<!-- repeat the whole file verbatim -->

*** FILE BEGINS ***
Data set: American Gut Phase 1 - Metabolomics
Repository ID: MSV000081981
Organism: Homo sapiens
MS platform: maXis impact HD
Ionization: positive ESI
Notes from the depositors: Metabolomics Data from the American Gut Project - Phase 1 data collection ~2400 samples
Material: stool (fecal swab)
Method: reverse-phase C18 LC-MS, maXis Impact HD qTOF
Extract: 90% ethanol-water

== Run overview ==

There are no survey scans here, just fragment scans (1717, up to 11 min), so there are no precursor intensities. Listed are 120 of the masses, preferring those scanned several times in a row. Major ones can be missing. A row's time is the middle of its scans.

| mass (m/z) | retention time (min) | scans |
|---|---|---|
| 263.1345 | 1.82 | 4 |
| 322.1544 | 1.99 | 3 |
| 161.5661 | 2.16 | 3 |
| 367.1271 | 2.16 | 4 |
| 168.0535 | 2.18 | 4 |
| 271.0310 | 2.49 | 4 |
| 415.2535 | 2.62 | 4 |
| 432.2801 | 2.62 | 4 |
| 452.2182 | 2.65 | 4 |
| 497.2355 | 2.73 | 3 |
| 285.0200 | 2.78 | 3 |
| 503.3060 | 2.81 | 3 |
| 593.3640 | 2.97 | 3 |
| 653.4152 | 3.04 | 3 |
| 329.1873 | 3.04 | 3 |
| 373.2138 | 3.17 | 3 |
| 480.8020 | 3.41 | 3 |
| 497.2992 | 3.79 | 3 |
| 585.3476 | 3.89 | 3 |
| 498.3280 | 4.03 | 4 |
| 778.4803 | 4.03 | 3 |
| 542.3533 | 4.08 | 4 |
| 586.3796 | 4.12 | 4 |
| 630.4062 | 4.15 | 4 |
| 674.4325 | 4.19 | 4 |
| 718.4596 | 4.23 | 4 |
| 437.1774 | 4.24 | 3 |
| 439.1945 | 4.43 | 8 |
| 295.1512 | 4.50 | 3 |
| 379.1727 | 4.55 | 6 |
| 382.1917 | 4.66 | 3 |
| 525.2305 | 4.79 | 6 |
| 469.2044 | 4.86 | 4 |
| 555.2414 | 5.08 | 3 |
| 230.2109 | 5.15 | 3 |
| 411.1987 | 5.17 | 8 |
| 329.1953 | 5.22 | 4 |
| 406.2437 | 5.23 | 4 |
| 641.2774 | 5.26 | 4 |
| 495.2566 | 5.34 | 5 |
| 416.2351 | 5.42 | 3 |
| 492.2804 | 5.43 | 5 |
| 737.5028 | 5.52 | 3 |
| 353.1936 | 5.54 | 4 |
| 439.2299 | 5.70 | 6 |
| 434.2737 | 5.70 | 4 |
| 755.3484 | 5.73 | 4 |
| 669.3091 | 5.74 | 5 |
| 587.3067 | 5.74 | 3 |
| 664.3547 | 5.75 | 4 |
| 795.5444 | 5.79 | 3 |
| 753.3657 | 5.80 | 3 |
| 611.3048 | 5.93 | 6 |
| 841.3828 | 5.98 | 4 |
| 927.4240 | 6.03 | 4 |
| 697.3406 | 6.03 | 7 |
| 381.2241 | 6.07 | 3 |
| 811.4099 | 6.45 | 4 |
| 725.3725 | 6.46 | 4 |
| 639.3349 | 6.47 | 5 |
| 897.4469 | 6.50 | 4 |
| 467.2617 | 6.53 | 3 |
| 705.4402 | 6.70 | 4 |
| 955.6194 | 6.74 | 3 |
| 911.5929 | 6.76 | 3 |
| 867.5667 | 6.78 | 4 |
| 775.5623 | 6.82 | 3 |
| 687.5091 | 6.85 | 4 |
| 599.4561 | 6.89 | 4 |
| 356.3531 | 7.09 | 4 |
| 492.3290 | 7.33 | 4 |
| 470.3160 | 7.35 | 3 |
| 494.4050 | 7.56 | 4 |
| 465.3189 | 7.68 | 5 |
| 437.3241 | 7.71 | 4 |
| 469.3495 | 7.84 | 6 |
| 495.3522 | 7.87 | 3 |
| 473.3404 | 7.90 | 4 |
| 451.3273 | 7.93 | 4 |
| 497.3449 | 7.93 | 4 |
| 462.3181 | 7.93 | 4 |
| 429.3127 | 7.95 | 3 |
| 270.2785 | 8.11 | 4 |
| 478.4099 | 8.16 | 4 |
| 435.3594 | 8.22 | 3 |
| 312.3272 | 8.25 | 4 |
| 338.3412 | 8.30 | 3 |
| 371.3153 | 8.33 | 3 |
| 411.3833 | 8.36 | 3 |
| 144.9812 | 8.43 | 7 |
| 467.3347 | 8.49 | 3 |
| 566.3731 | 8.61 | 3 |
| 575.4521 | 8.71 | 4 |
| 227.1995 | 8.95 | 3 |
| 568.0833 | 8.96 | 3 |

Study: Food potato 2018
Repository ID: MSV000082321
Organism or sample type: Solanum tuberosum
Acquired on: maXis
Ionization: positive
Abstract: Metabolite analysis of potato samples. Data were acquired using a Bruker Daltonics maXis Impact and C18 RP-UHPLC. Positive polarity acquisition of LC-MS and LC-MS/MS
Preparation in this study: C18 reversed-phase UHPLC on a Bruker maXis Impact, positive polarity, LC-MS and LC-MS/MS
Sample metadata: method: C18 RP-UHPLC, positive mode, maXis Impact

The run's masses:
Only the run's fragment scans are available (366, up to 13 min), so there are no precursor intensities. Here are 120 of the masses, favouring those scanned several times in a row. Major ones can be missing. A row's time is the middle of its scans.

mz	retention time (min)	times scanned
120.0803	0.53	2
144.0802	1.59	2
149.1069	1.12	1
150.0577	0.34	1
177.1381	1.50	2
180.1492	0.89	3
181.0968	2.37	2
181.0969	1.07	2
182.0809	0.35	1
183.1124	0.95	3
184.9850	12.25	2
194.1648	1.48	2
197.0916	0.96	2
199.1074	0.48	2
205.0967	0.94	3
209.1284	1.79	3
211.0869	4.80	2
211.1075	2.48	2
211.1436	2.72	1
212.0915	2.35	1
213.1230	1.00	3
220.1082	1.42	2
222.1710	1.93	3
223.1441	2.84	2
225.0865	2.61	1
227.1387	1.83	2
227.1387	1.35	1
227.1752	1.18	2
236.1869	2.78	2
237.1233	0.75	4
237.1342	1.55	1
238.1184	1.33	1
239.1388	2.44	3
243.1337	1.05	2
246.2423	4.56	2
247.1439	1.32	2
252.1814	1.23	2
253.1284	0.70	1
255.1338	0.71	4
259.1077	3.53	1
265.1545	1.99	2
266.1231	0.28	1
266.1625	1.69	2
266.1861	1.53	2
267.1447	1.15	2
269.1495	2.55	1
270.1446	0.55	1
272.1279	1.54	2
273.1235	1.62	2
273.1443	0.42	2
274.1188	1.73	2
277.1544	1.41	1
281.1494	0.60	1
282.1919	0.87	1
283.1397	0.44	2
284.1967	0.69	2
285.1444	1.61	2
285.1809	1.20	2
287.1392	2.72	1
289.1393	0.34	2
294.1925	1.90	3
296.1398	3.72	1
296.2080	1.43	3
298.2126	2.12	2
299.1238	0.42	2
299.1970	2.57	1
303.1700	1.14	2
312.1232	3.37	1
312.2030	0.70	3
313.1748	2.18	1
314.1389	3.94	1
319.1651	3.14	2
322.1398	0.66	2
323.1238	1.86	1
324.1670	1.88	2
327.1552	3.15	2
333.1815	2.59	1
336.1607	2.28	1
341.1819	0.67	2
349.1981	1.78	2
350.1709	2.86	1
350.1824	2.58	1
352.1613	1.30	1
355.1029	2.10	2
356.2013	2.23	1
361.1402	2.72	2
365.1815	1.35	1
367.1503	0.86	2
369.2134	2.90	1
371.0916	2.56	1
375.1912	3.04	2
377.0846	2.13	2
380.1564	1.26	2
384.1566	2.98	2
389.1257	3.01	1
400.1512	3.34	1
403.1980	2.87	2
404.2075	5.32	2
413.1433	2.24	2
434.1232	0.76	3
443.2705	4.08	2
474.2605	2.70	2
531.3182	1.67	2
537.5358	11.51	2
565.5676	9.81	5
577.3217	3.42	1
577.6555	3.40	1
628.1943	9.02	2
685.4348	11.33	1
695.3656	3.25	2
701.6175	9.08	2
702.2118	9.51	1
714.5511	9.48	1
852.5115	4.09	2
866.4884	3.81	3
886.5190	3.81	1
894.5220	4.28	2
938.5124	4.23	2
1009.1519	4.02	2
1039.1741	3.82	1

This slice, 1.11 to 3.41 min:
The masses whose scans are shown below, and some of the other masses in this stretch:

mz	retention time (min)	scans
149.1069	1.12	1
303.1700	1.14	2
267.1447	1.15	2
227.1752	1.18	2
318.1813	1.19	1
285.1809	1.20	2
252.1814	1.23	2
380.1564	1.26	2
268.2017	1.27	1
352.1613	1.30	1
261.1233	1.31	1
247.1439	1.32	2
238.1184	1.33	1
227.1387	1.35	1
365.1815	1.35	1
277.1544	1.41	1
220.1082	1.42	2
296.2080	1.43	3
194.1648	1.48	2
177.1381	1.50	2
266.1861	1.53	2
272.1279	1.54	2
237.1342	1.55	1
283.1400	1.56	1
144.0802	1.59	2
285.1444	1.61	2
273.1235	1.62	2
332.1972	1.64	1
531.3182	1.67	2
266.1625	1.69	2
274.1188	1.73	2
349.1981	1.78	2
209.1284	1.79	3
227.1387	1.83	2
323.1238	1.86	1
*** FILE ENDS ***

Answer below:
Data set: American Gut Phase 1 - Metabolomics
Repository ID: MSV000081981
Organism: Homo sapiens
MS platform: maXis impact HD
Ionization: positive ESI
Notes from the depositors: Metabolomics Data from the American Gut Project - Phase 1 data collection ~2400 samples
Material: stool (fecal swab)
Method: reverse-phase C18 LC-MS, maXis Impact HD qTOF
Extract: 90% ethanol-water

== Run overview ==

There are no survey scans here, just fragment scans (1717, up to 11 min), so there are no precursor intensities. Listed are 120 of the masses, preferring those scanned several times in a row. Major ones can be missing. A row's time is the middle of its scans.

| mass (m/z) | retention time (min) | scans |
|---|---|---|
| 263.1345 | 1.82 | 4 |
| 322.1544 | 1.99 | 3 |
| 161.5661 | 2.16 | 3 |
| 367.1271 | 2.16 | 4 |
| 168.0535 | 2.18 | 4 |
| 271.0310 | 2.49 | 4 |
| 415.2535 | 2.62 | 4 |
| 432.2801 | 2.62 | 4 |
| 452.2182 | 2.65 | 4 |
| 497.2355 | 2.73 | 3 |
| 285.0200 | 2.78 | 3 |
| 503.3060 | 2.81 | 3 |
| 593.3640 | 2.97 | 3 |
| 653.4152 | 3.04 | 3 |
| 329.1873 | 3.04 | 3 |
| 373.2138 | 3.17 | 3 |
| 480.8020 | 3.41 | 3 |
| 497.2992 | 3.79 | 3 |
| 585.3476 | 3.89 | 3 |
| 498.3280 | 4.03 | 4 |
| 778.4803 | 4.03 | 3 |
| 542.3533 | 4.08 | 4 |
| 586.3796 | 4.12 | 4 |
| 630.4062 | 4.15 | 4 |
| 674.4325 | 4.19 | 4 |
| 718.4596 | 4.23 | 4 |
| 437.1774 | 4.24 | 3 |
| 439.1945 | 4.43 | 8 |
| 295.1512 | 4.50 | 3 |
| 379.1727 | 4.55 | 6 |
| 382.1917 | 4.66 | 3 |
| 525.2305 | 4.79 | 6 |
| 469.2044 | 4.86 | 4 |
| 555.2414 | 5.08 | 3 |
| 230.2109 | 5.15 | 3 |
| 411.1987 | 5.17 | 8 |
| 329.1953 | 5.22 | 4 |
| 406.2437 | 5.23 | 4 |
| 641.2774 | 5.26 | 4 |
| 495.2566 | 5.34 | 5 |
| 416.2351 | 5.42 | 3 |
| 492.2804 | 5.43 | 5 |
| 737.5028 | 5.52 | 3 |
| 353.1936 | 5.54 | 4 |
| 439.2299 | 5.70 | 6 |
| 434.2737 | 5.70 | 4 |
| 755.3484 | 5.73 | 4 |
| 669.3091 | 5.74 | 5 |
| 587.3067 | 5.74 | 3 |
| 664.3547 | 5.75 | 4 |
| 795.5444 | 5.79 | 3 |
| 753.3657 | 5.80 | 3 |
| 611.3048 | 5.93 | 6 |
| 841.3828 | 5.98 | 4 |
| 927.4240 | 6.03 | 4 |
| 697.3406 | 6.03 | 7 |
| 381.2241 | 6.07 | 3 |
| 811.4099 | 6.45 | 4 |
| 725.3725 | 6.46 | 4 |
| 639.3349 | 6.47 | 5 |
| 897.4469 | 6.50 | 4 |
| 467.2617 | 6.53 | 3 |
| 705.4402 | 6.70 | 4 |
| 955.6194 | 6.74 | 3 |
| 911.5929 | 6.76 | 3 |
| 867.5667 | 6.78 | 4 |
| 775.5623 | 6.82 | 3 |
| 687.5091 | 6.85 | 4 |
| 599.4561 | 6.89 | 4 |
| 356.3531 | 7.09 | 4 |
| 492.3290 | 7.33 | 4 |
| 470.3160 | 7.35 | 3 |
| 494.4050 | 7.56 | 4 |
| 465.3189 | 7.68 | 5 |
| 437.3241 | 7.71 | 4 |
| 469.3495 | 7.84 | 6 |
| 495.3522 | 7.87 | 3 |
| 473.3404 | 7.90 | 4 |
| 451.3273 | 7.93 | 4 |
| 497.3449 | 7.93 | 4 |
| 462.3181 | 7.93 | 4 |
| 429.3127 | 7.95 | 3 |
| 270.2785 | 8.11 | 4 |
| 478.4099 | 8.16 | 4 |
| 435.3594 | 8.22 | 3 |
| 312.3272 | 8.25 | 4 |
| 338.3412 | 8.30 | 3 |
| 371.3153 | 8.33 | 3 |
| 411.3833 | 8.36 | 3 |
| 144.9812 | 8.43 | 7 |
| 467.3347 | 8.49 | 3 |
| 566.3731 | 8.61 | 3 |
| 575.4521 | 8.71 | 4 |
| 227.1995 | 8.95 | 3 |
| 568.0833 | 8.96 | 3 |

Study: Food potato 2018
Repository ID: MSV000082321
Organism or sample type: Solanum tuberosum
Acquired on: maXis
Ionization: positive
Abstract: Metabolite analysis of potato samples. Data were acquired using a Bruker Daltonics maXis Impact and C18 RP-UHPLC. Positive polarity acquisition of LC-MS and LC-MS/MS
Preparation in this study: C18 reversed-phase UHPLC on a Bruker maXis Impact, positive polarity, LC-MS and LC-MS/MS
Sample metadata: method: C18 RP-UHPLC, positive mode, maXis Impact

The run's masses:
Only the run's fragment scans are available (366, up to 13 min), so there are no precursor intensities. Here are 120 of the masses, favouring those scanned several times in a row. Major ones can be missing. A row's time is the middle of its scans.

mz	retention time (min)	times scanned
120.0803	0.53	2
144.0802	1.59	2
149.1069	1.12	1
150.0577	0.34	1
177.1381	1.50	2
180.1492	0.89	3
181.0968	2.37	2
181.0969	1.07	2
182.0809	0.35	1
183.1124	0.95	3
184.9850	12.25	2
194.1648	1.48	2
197.0916	0.96	2
199.1074	0.48	2
205.0967	0.94	3
209.1284	1.79	3
211.0869	4.80	2
211.1075	2.48	2
211.1436	2.72	1
212.0915	2.35	1
213.1230	1.00	3
220.1082	1.42	2
222.1710	1.93	3
223.1441	2.84	2
225.0865	2.61	1
227.1387	1.83	2
227.1387	1.35	1
227.1752	1.18	2
236.1869	2.78	2
237.1233	0.75	4
237.1342	1.55	1
238.1184	1.33	1
239.1388	2.44	3
243.1337	1.05	2
246.2423	4.56	2
247.1439	1.32	2
252.1814	1.23	2
253.1284	0.70	1
255.1338	0.71	4
259.1077	3.53	1
265.1545	1.99	2
266.1231	0.28	1
266.1625	1.69	2
266.1861	1.53	2
267.1447	1.15	2
269.1495	2.55	1
270.1446	0.55	1
272.1279	1.54	2
273.1235	1.62	2
273.1443	0.42	2
274.1188	1.73	2
277.1544	1.41	1
281.1494	0.60	1
282.1919	0.87	1
283.1397	0.44	2
284.1967	0.69	2
285.1444	1.61	2
285.1809	1.20	2
287.1392	2.72	1
289.1393	0.34	2
294.1925	1.90	3
296.1398	3.72	1
296.2080	1.43	3
298.2126	2.12	2
299.1238	0.42	2
299.1970	2.57	1
303.1700	1.14	2
312.1232	3.37	1
312.2030	0.70	3
313.1748	2.18	1
314.1389	3.94	1
319.1651	3.14	2
322.1398	0.66	2
323.1238	1.86	1
324.1670	1.88	2
327.1552	3.15	2
333.1815	2.59	1
336.1607	2.28	1
341.1819	0.67	2
349.1981	1.78	2
350.1709	2.86	1
350.1824	2.58	1
352.1613	1.30	1
355.1029	2.10	2
356.2013	2.23	1
361.1402	2.72	2
365.1815	1.35	1
367.1503	0.86	2
369.2134	2.90	1
371.0916	2.56	1
375.1912	3.04	2
377.0846	2.13	2
380.1564	1.26	2
384.1566	2.98	2
389.1257	3.01	1
400.1512	3.34	1
403.1980	2.87	2
404.2075	5.32	2
413.1433	2.24	2
434.1232	0.76	3
443.2705	4.08	2
474.2605	2.70	2
531.3182	1.67	2
537.5358	11.51	2
565.5676	9.81	5
577.3217	3.42	1
577.6555	3.40	1
628.1943	9.02	2
685.4348	11.33	1
695.3656	3.25	2
701.6175	9.08	2
702.2118	9.51	1
714.5511	9.48	1
852.5115	4.09	2
866.4884	3.81	3
886.5190	3.81	1
894.5220	4.28	2
938.5124	4.23	2
1009.1519	4.02	2
1039.1741	3.82	1

This slice, 1.11 to 3.41 min:
The masses whose scans are shown below, and some of the other masses in this stretch:

mz	retention time (min)	scans
149.1069	1.12	1
303.1700	1.14	2
267.1447	1.15	2
227.1752	1.18	2
318.1813	1.19	1
285.1809	1.20	2
252.1814	1.23	2
380.1564	1.26	2
268.2017	1.27	1
352.1613	1.30	1
261.1233	1.31	1
247.1439	1.32	2
238.1184	1.33	1
227.1387	1.35	1
365.1815	1.35	1
277.1544	1.41	1
220.1082	1.42	2
296.2080	1.43	3
194.1648	1.48	2
177.1381	1.50	2
266.1861	1.53	2
272.1279	1.54	2
237.1342	1.55	1
283.1400	1.56	1
144.0802	1.59	2
285.1444	1.61	2
273.1235	1.62	2
332.1972	1.64	1
531.3182	1.67	2
266.1625	1.69	2
274.1188	1.73	2
349.1981	1.78	2
209.1284	1.79	3
227.1387	1.83	2
323.1238	1.86	1